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The Arnold Arboretum of Harvard University is a museum of trees teaching the world about plants.

  • Rhododendron 'Brookville' 133-63*A
  • Sierra Redwood 1320-72*A
  • Chinese Fringetree 427-87*A
  • Chinese Catalpa 98-61*B
  • Bigleaf Magnolia 961-89*B
  • Eastern Red Cedar 109-2006*B
  • Cockspur Hawthorn 12079*A
  • American Yellowwood 13055*B
  • Hybrid Tulip Tree 584-81*A
  • Heldreich Pine 1276-64*A
  • Rhododendron 'Brookville' 133-63-A by Jon Hetman
    Rhododendron 'Brookville' 133-63*A
  • Sequoiadendron giganteum 1320-72-A by Ned Friedman
    Sierra Redwood 1320-72*A
  • Chionanthus retusus 427-87-A by Ned Friedman
    Chinese Fringetree 427-87*A
  • Catalpa ovata 98-61-B by Ned Friedman
    Chinese Catalpa 98-61*B
  • Magnolia macrophylla ssp. macrophylla 961-89-B by Ned Friedman
    Bigleaf Magnolia 961-89*B
  • Juniperus virginiana 109-2006-B by Ned Friedman
    Eastern Red Cedar 109-2006*B
  • Crataegus crus-galli 12079-A by Ned Friedman
    Cockspur Hawthorn 12079*A
  • Cladastris kentukea 13055-B by Ned Friedman
    American Yellowwood 13055*B
  • Liriodendron tulipifera x chinense 584-81-A by Jon Hetman
    Hybrid Tulip Tree 584-81*A
  • Pinus heldreichii 1276-64-A by Ned Friedman
    Heldreich Pine 1276-64*A

Featured Event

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What’s New

wonder spot | my home is a wet meadow, entrance improvement project, annual report, storywalks, expeditions : the arboretum’s mobile app, the roslindale gateway path project,

  • Wonder Spot | My Home is a Wet Meadow

    Have you ever wondered what organisms live in a wetland meadow? Check out our Wonder Spot with your family and look for the creatures who call these areas home.

  • Entrance Improvement Project

    We are partnering with Michael Van Valkenburgh Associates to study and renew six historical entrances to our landscape.

    View of the Hunnewell Building in June 1899 just after the iron gates were installed.
  • Annual Report

    Our online 2021-2022 Annual Report reflects on the Arnold Arboretum’s mission-directed activities over the past fiscal year.

  • StoryWalks

    StoryWalks are a wonderful way for families to read and talk about nature in the Arboretum landscape. Each month we set out a seasonal story about nature by using children’s picture books with beautiful illustrations and kid-friendly language. The StoryWalks migrate weekly through locations just inside several of the most traveled gates in the Arboretum.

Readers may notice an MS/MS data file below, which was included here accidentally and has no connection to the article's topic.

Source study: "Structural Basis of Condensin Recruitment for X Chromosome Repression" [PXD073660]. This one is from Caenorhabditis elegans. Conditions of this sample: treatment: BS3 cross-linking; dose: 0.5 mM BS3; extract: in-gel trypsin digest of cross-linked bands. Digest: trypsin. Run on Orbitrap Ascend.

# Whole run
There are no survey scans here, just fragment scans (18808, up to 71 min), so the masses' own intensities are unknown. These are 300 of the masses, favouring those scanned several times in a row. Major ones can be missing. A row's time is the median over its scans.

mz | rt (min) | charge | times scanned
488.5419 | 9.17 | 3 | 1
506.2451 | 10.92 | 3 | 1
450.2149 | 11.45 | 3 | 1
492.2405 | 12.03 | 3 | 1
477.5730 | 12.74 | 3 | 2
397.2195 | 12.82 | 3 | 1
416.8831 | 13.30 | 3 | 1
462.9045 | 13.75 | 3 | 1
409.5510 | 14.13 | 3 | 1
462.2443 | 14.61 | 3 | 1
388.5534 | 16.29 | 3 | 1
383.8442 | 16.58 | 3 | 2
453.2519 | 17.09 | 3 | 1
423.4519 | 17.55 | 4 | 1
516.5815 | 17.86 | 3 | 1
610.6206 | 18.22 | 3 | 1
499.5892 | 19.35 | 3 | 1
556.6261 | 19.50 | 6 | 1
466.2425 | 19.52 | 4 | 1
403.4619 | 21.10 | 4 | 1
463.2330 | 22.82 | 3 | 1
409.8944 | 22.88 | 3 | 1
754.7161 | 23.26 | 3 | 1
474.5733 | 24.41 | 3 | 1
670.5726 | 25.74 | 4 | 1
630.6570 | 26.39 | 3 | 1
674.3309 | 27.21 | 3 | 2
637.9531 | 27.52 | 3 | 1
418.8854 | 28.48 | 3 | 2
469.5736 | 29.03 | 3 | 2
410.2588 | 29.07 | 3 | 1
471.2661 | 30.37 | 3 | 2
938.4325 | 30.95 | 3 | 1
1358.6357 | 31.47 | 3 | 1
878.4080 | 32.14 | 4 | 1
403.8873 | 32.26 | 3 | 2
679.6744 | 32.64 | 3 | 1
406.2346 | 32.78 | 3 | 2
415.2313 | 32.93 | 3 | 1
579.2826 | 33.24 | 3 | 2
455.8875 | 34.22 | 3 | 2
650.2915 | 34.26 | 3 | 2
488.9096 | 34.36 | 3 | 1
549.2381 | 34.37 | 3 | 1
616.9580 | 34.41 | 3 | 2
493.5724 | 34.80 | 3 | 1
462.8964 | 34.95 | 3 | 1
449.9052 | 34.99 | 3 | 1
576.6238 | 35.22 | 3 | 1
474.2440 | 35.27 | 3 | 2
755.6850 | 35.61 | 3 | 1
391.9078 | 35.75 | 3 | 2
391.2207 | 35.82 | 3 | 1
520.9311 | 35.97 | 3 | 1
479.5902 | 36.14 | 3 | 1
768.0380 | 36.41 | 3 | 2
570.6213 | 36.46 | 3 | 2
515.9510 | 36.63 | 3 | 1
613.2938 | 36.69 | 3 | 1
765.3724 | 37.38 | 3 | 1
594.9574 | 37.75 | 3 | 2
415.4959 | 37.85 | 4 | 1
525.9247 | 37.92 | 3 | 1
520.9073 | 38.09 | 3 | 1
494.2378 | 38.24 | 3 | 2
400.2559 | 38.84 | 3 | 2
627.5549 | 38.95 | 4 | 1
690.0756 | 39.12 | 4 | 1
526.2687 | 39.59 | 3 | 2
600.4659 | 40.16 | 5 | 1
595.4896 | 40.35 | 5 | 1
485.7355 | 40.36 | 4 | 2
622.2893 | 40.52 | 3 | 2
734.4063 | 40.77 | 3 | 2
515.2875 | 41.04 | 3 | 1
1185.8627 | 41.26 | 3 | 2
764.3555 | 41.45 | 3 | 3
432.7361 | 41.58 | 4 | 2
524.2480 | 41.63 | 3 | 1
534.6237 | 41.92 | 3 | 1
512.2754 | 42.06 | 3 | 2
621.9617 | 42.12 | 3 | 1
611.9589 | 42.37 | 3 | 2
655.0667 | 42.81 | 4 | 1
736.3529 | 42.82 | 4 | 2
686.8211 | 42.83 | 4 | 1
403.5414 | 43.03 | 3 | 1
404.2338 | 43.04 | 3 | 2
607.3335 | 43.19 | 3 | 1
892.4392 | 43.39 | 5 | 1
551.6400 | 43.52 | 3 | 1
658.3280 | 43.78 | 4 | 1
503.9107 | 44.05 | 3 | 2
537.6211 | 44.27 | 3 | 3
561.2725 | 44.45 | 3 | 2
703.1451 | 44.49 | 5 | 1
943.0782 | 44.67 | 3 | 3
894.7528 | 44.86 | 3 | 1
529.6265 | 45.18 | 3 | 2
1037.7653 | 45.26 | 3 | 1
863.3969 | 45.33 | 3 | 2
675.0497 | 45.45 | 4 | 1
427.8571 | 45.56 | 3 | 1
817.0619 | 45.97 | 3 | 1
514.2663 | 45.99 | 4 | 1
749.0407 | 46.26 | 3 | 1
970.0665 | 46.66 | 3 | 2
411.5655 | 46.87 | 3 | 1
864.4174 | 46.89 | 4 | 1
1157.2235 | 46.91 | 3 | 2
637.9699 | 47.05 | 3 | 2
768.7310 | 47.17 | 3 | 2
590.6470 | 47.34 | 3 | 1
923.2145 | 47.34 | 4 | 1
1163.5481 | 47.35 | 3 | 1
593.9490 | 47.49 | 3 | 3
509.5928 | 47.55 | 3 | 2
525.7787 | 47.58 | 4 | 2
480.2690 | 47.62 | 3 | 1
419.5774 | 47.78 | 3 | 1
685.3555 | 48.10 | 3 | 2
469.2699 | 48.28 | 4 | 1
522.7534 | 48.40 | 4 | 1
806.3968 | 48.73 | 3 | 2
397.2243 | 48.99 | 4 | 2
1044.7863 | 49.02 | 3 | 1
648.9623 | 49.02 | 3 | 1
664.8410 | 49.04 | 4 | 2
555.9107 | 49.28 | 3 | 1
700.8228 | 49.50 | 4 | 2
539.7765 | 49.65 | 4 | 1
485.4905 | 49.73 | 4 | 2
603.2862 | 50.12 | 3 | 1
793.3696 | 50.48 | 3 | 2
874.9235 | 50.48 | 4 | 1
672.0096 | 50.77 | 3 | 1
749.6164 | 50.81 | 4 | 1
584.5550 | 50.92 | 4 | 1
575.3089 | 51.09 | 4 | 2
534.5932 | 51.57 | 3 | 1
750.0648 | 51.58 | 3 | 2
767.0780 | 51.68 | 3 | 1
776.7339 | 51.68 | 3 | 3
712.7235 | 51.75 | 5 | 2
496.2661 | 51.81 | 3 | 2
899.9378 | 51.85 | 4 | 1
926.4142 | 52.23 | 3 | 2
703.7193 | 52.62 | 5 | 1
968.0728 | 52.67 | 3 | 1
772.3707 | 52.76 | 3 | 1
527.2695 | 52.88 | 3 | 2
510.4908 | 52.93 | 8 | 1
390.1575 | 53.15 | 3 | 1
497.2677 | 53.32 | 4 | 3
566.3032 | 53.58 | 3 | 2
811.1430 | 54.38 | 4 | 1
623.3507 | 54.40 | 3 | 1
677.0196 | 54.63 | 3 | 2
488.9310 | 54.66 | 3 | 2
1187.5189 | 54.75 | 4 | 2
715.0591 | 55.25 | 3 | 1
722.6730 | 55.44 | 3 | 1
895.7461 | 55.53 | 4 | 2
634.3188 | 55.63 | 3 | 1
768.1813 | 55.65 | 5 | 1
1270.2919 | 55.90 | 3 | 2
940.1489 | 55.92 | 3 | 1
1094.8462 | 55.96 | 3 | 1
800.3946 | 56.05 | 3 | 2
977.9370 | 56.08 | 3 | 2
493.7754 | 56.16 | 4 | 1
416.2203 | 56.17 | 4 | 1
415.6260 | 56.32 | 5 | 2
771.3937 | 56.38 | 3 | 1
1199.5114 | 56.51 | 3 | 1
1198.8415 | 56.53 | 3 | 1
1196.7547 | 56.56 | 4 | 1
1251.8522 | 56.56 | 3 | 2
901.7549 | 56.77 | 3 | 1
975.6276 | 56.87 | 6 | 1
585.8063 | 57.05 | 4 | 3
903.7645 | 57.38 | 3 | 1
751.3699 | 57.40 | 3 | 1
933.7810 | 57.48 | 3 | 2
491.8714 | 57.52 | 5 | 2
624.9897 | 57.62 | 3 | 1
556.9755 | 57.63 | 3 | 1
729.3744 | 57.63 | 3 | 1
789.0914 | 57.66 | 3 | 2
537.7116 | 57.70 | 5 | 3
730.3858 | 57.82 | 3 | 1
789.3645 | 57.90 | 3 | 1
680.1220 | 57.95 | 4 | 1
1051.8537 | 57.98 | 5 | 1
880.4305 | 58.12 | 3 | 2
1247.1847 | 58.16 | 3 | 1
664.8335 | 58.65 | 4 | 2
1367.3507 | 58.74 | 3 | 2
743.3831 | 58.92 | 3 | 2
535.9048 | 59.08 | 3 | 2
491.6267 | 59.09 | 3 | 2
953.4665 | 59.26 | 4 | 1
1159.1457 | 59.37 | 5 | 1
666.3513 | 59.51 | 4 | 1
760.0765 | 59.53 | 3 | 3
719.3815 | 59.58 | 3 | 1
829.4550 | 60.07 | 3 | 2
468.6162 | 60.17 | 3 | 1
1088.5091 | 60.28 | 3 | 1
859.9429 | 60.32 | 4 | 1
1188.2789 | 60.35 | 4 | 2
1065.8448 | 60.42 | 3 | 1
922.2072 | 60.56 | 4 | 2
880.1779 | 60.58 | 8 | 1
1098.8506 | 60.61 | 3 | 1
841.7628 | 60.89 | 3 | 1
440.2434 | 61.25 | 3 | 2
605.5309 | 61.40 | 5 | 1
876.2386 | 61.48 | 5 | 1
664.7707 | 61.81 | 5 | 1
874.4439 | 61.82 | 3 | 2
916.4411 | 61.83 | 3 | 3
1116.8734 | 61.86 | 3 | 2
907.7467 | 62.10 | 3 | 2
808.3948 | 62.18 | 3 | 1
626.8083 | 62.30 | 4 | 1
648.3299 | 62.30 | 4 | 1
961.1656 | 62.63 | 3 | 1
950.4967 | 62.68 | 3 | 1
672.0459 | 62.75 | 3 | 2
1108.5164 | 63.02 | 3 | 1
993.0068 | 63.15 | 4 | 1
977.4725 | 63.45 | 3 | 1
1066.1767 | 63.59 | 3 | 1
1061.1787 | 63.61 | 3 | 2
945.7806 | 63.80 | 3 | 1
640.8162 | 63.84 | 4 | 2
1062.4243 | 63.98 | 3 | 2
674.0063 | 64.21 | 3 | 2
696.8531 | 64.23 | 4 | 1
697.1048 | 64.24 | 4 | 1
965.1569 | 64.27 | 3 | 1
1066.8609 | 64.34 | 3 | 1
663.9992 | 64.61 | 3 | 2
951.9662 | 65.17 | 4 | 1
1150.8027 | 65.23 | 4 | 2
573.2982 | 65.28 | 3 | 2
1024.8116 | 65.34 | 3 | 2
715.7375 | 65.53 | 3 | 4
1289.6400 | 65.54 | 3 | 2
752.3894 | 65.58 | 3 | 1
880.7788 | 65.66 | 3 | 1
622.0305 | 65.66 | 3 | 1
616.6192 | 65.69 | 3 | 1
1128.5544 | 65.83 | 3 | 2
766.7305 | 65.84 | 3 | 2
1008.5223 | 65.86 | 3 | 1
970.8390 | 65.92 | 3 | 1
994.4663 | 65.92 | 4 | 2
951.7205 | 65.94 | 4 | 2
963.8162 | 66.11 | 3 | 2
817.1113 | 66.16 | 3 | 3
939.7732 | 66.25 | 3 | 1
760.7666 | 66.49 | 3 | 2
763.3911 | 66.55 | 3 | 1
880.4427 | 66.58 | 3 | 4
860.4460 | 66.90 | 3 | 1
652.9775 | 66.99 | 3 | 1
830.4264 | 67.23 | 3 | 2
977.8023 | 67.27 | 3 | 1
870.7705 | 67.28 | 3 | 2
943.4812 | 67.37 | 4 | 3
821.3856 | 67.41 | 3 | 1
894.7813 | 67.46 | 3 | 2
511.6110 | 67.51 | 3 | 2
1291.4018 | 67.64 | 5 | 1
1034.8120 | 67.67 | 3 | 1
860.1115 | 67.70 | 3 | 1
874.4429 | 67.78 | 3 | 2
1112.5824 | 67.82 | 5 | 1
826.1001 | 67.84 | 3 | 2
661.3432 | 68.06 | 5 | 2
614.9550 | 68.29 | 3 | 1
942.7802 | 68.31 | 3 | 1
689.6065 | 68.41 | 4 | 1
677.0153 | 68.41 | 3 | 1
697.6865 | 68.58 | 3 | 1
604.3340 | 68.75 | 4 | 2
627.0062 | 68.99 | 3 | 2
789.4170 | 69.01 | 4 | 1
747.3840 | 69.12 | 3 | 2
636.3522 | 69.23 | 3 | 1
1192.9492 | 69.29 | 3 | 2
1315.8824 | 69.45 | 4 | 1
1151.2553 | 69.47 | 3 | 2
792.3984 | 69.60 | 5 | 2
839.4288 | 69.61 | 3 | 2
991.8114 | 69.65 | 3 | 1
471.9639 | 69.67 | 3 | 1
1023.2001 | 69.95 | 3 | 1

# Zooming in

• Expeditions : The Arboretum’s Mobile App

    Explore stories about botany, horticulture, conservation, and Arboretum history through photos, text, and audio segments.

    Expeditions the app of the Arnold Arboretum
  • The Roslindale Gateway Path Project

    Improving carbon-free transportation and green space equity in Boston.

    Map of Arnold Arboretum and neighborhood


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Today's Virtual Walks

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Plants & Collections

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Vaccinium corymbosum line drawing
8163*A Map it ↗

‘Dunfee’ Highbush Blueberry

Scientific Name
Vaccinium corymbosum ‘Dunfee’

This wild-collected highbush blueberry was integral to the commercialization of blueberries in the United States.

View plant bio
Illustration of Hinkoi Cypress branch and cones
877-37-A Map it ↗

Compact Hinoki Cypress

Scientific Name
Chamaecyparis obtusa ‘Chabo-hiba’

At nearly three centuries old, this compact cypress was gifted to the Arnold Arboretum in 1937. Today, it is among the oldest trees growing at the Arnold Arboretum.

View plant bio
*i*Chamaecyparis obtusa*/i* 'Chabo-hiba'

We are educators, fellows, researchers, horticulturists, and everyone in between.

  • Community Spotlight Nancy Sableski, Manager of Children’s Education
    Nancy Sableski

    What’s not to love? The ever-changing landscape and the opportunity to learn new things every day from passionate and caring people are the two most extraordinary aspects of the Arboretum.

  • Community Spotlight Camilo Villouta, Putnam Fellow
    Man stands next to tree holding pruners

    There are not many other places where I could study such a diverse group of species. I love having such an exceptional collection next door to the lab, and despite spending so much time in the landscape, I still keep finding wonderful new spots with plants from around the world.

  • Community Spotlight Grace Burgin, PhD Candidate
    Grace Burgin

    For me, the Arboretum has both tangible and intangible impacts. As a scientist, I see the concrete potential our collections have for addressing important questions about biological diversity, changing climate, species interactions, and more. As someone who has spent hours simply wandering through the landscape, I know the impact this space can have on my sense of well-being, wonder, and connection with the world around me.

  • Community Spotlight Jeffrey Scott Phillips, Horticulturist
    Horticulturist smiles standing in front of pond

    My title is Horticulturist, but I would probably characterize my role here as being the caretaker to the roses, living mulch specialist, and native plant enthusiast. The Arnold has an incredible history of plant-loving people that I really relate to. I feel lucky to work here and look forward to it every day.

Student work by Sophie Geller, Dana Kash, Mary Miller